Gratitude: for my mentor
Something remarkable happened that July, in 2014. It was my first time at the National Storytelling Network conference — that year it was down the street in Mesa, Arizona. Naturally, in a place like that, the excitement is palpable. For me, that excitement was mixed with a clear sense of wanting to grow as a storyteller. I had known since I was 14 this was what I wanted to do, and so I was determined to make the most of my time there.
On the one hand, making the most of it meant attending workshops and swapping business cards. But it also meant taking the time to make real connections. It also meant taking risks. One workshop time slot, I wasn’t attending anything. Instead, I was sitting at a table with a storyteller who is always very invested in the young people joining. Her name is Judy Sima — and if this were my hero’s journey, she would be one of my guides. In fact, she helped set a whole tremendous chain of events into motion.
She asked me, “Have you heard of the mentorship grant?” I told her that I had.
“Are you going to apply?” she asked. I told her that I wanted to, but I hadn’t found a mentor yet.
“You must have someone in mind,” she said. I did. His name was Antonio Rocha. Like me, he’s a mime and a storyteller. I had heard a radio interview of his and was just blown away. As I sat there in the sweltering lobby of the hotel telling Judy all of this, I could feel my energy rising. I knew that Antonio was the one I wanted to work with. The rest, however, was still a mystery (and I was just some young upstart, anyhow).
“Well,” Judy finally said, “have you asked him yet?” I remember my response was somewhat flippant. “Oh, of course not. I doubt he’d want to work with me.”
“You might be surprised, kid.” Judy always has a sort of warm, radiating smile on her face, but even now almost two years after this event, I still remember her smile and the gleam in her eyes in that moment. I wonder if she, like Antonio, saw something in me that I am blind to.
So, with a lot more cajoling, Judy convinced me that I should ask Antonio to apply with me for the mentorship grant. She also insisted that I be prompt. Just a few days after the conference ended, I found myself on the phone with Antonio. I had already sent him information about the grant, and he had already requested to see a rough cut video of one of my performances. In the 45 minutes that we spoke on the phone, we discussed stories, festivals, Antonio’s mime teacher Tony Montanaro (who also trained one of my main professors at NYU), and how I hoped to grow as a performer.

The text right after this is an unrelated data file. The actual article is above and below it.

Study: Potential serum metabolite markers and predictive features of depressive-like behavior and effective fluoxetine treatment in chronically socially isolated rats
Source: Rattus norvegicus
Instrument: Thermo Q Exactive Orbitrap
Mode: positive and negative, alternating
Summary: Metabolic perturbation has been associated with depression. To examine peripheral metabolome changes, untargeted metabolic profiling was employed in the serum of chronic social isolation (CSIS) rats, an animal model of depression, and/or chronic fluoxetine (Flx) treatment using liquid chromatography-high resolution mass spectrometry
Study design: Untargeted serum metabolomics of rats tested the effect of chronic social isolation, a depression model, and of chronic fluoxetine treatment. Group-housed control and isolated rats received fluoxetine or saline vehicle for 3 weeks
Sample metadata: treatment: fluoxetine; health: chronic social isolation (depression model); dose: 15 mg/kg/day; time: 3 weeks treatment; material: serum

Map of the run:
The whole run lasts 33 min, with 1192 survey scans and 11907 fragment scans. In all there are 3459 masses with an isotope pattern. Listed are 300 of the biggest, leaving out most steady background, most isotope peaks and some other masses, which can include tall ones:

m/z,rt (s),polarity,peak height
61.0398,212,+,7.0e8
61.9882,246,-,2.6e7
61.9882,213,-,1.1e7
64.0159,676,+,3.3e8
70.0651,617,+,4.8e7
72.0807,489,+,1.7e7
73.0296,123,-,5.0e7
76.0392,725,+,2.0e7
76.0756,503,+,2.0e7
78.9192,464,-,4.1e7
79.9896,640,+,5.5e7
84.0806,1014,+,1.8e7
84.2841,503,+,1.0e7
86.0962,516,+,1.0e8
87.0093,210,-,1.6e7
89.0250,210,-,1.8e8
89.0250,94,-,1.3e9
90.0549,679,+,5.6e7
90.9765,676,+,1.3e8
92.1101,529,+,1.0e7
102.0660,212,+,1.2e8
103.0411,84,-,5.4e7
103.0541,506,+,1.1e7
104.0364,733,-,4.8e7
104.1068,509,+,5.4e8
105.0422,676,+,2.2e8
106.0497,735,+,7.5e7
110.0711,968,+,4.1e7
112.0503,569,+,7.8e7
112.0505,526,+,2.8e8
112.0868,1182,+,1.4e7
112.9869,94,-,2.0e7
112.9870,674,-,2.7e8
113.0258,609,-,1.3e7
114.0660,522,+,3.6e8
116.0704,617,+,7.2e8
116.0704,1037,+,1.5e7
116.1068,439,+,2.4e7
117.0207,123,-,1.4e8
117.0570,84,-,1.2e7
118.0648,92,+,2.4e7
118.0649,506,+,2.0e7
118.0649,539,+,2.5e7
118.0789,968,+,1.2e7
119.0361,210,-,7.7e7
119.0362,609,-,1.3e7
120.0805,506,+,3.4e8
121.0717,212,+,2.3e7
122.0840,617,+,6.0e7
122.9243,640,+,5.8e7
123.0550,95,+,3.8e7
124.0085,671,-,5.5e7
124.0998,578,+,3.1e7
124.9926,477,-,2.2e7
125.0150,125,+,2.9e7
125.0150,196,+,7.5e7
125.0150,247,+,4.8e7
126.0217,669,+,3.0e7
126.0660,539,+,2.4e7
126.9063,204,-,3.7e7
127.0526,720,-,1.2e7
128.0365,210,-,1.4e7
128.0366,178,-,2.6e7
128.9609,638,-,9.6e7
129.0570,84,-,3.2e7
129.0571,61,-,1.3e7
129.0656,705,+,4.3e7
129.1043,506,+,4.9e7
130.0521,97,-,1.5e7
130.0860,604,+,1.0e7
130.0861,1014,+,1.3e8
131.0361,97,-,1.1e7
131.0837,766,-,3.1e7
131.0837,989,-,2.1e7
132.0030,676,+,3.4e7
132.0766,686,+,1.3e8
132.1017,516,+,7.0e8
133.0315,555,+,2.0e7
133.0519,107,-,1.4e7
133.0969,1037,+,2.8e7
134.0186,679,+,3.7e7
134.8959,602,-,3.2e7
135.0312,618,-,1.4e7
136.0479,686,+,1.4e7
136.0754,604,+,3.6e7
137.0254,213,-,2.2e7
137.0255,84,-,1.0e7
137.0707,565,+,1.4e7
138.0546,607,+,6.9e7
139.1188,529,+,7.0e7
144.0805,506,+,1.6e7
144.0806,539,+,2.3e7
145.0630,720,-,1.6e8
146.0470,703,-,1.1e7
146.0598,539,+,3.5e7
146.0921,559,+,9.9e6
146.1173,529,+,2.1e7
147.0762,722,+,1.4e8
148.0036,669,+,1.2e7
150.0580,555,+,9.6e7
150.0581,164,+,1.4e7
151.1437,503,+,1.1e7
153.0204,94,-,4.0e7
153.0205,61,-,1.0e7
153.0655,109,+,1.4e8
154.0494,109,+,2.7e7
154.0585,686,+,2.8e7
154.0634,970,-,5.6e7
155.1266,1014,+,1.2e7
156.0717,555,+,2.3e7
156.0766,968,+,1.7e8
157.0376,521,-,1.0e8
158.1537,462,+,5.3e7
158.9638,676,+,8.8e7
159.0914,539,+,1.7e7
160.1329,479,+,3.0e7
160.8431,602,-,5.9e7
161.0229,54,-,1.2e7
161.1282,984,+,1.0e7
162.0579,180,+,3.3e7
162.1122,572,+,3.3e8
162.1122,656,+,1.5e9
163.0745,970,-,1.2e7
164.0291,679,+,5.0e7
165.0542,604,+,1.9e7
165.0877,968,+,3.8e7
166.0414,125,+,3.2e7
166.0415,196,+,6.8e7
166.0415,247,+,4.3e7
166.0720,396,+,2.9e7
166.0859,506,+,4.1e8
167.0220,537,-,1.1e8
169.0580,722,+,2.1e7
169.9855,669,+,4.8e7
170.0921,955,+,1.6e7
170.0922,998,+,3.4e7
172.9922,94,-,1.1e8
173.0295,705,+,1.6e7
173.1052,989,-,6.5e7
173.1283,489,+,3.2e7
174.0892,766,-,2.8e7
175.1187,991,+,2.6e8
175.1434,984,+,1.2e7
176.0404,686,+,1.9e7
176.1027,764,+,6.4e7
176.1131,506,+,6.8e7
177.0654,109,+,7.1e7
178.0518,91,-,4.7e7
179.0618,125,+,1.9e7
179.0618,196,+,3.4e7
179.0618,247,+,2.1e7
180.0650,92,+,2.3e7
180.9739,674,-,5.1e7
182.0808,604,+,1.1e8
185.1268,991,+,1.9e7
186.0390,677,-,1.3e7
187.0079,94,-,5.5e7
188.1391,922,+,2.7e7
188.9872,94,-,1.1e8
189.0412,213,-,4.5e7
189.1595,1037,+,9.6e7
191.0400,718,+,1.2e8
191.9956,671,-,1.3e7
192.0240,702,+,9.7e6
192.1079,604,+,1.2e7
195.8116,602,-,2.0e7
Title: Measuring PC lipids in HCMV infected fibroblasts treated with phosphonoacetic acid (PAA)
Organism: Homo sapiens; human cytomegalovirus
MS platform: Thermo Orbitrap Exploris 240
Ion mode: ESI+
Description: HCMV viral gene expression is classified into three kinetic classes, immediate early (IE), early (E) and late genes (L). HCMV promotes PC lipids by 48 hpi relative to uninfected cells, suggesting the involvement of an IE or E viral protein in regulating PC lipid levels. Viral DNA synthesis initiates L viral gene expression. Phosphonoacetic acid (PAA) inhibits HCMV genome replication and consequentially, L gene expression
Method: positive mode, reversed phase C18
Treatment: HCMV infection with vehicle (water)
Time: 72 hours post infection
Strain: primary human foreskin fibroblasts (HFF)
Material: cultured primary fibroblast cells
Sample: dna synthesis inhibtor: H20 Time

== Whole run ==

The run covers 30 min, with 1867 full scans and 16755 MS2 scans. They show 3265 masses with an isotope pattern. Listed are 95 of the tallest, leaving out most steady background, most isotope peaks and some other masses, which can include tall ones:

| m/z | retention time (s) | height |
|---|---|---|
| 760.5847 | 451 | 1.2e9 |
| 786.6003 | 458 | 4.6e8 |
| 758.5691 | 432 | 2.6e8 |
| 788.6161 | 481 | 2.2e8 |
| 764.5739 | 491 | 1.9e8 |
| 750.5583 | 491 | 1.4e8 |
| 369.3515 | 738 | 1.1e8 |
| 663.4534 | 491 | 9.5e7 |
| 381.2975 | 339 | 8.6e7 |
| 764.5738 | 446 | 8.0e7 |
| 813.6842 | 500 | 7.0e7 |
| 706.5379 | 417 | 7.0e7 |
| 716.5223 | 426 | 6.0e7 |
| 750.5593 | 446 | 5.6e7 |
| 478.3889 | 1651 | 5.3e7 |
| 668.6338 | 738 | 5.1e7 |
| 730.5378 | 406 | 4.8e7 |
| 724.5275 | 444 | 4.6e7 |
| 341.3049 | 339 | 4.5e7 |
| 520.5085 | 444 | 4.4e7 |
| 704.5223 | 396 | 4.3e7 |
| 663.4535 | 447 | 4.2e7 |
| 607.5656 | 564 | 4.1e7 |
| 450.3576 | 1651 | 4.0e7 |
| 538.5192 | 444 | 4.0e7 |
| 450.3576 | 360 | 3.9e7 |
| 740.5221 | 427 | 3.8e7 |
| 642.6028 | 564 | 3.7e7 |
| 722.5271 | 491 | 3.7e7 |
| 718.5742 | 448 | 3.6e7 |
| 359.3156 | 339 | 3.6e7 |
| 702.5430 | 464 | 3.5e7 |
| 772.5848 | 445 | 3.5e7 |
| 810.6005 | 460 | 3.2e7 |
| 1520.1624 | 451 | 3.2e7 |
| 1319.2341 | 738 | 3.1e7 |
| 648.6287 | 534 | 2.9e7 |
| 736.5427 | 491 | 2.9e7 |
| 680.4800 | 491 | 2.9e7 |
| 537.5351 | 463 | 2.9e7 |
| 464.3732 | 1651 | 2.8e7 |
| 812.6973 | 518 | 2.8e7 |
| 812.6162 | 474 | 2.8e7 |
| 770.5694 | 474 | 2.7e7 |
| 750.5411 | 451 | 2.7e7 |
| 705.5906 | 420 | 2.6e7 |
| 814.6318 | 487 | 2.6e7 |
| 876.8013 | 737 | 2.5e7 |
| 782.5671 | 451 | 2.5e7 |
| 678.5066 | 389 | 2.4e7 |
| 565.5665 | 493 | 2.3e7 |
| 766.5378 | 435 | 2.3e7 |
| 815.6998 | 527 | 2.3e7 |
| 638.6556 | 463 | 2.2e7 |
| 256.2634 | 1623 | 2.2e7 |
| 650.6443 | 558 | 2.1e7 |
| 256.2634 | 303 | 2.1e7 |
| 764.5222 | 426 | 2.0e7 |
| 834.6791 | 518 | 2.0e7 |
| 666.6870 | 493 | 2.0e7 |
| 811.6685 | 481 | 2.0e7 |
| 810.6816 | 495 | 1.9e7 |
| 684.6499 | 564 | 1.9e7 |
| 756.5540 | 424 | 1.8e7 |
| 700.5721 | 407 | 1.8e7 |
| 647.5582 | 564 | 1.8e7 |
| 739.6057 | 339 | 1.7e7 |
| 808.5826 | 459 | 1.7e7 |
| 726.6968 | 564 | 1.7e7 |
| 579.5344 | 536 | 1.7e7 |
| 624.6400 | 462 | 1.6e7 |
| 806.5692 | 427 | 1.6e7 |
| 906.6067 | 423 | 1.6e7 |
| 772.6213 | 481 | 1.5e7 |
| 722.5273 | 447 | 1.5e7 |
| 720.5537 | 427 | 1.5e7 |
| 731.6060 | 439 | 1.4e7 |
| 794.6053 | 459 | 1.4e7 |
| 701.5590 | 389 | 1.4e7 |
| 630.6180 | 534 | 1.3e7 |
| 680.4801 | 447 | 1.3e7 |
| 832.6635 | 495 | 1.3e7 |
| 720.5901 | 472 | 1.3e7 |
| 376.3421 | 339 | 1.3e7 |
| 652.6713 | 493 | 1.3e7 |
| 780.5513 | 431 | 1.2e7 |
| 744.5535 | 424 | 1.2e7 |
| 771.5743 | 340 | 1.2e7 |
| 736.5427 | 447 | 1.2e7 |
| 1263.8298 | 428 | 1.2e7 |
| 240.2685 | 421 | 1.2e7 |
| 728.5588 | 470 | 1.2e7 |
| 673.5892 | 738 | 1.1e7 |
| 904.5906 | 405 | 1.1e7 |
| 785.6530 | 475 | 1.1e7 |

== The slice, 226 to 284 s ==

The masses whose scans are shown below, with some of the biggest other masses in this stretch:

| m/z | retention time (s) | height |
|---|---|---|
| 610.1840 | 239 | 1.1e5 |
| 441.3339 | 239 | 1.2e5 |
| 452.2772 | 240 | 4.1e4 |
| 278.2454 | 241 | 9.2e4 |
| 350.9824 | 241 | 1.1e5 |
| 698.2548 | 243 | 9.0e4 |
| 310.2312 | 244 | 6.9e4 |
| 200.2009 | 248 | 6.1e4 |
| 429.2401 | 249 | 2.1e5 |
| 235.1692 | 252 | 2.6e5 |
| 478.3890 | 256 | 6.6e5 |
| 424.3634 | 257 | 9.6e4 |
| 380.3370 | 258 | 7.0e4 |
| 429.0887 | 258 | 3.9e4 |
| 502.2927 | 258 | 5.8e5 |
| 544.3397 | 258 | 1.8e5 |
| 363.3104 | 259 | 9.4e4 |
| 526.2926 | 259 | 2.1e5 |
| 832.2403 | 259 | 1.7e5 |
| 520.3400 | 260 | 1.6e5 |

At the end of that conversation, two things were clear: I had found my storytelling teacher, and he would work with me whether or not we got the grant. The excitement — no, call it joy — made me speechless by the end.
We began immediately. I would send Antonio clips, and he would email me back feedback and ideas for improvement. Then, coaching sessions over Skype began. That same energy I had talking to Judy at the conference would reappear every time we were working. I felt — and still feel — that I am sitting at the feet of a master when learning from him.
We didn’t win the grant, but we have continued to collaborate. This past July, Antonio and I met in person at the annual storytelling conference (now in Kansas City). It was incredible. Not only did I get to witness his profound talent in person, but I also felt the palpable support of the storytelling community. Many friends and colleagues by now had learned of Antonio mentoring me, and would come up to express their enthusiasm, support, and friendship. Then, two weeks ago, Antonio was in Phoenix. I got to attend his workshop — The same one I would have attended with mentorship grant funds. In a way, then, things have come full circle. That conversation with Judy that lent me the courage to ask Antonio for his guidance and mentorship happened here in Phoenix. Here in Phoenix, I took the workshop I had been hoping to take. But in the interim, I have gained so much more. In the last 18 months, I have gained more confidence in my stories, and more grace in my telling. I have learned from an incredible and one-of-a-kind mentor, and I have earned a rare friend.
On many occasions, Antonio has spoken to me about his mentor, Tony Montanaro. He speaks of him with great respect, fondness, and gratitude. Above all, gratitude. He tells me, “I studied with Tony for 15 years. And I never stopped learning.” Recently I got to tell Antonio just what I hoped for: that my friendship and learning with him might follow that pattern. Like an apprentice who studies with a master for a lifetime, I hope to study with Antonio for as long as he will have me.
And, like Antonio speaks of Tony, I offer my teacher profound gratitude. Fondness, respect, amazement, joy, and all the rest, yes — but above all, gratitude. His teaching has become a part of how I inhabit stories, whether teaching or performing. As I continue to discover and develop my voice as a storyteller, and my place in the next generation of tellers, I hear his encouragement ringing in my ears. As I practice and hone my craft, I hear his loving insistence to believe in myself and trust my instincts.
What more might a young teller ask for? Thank you, Antonio.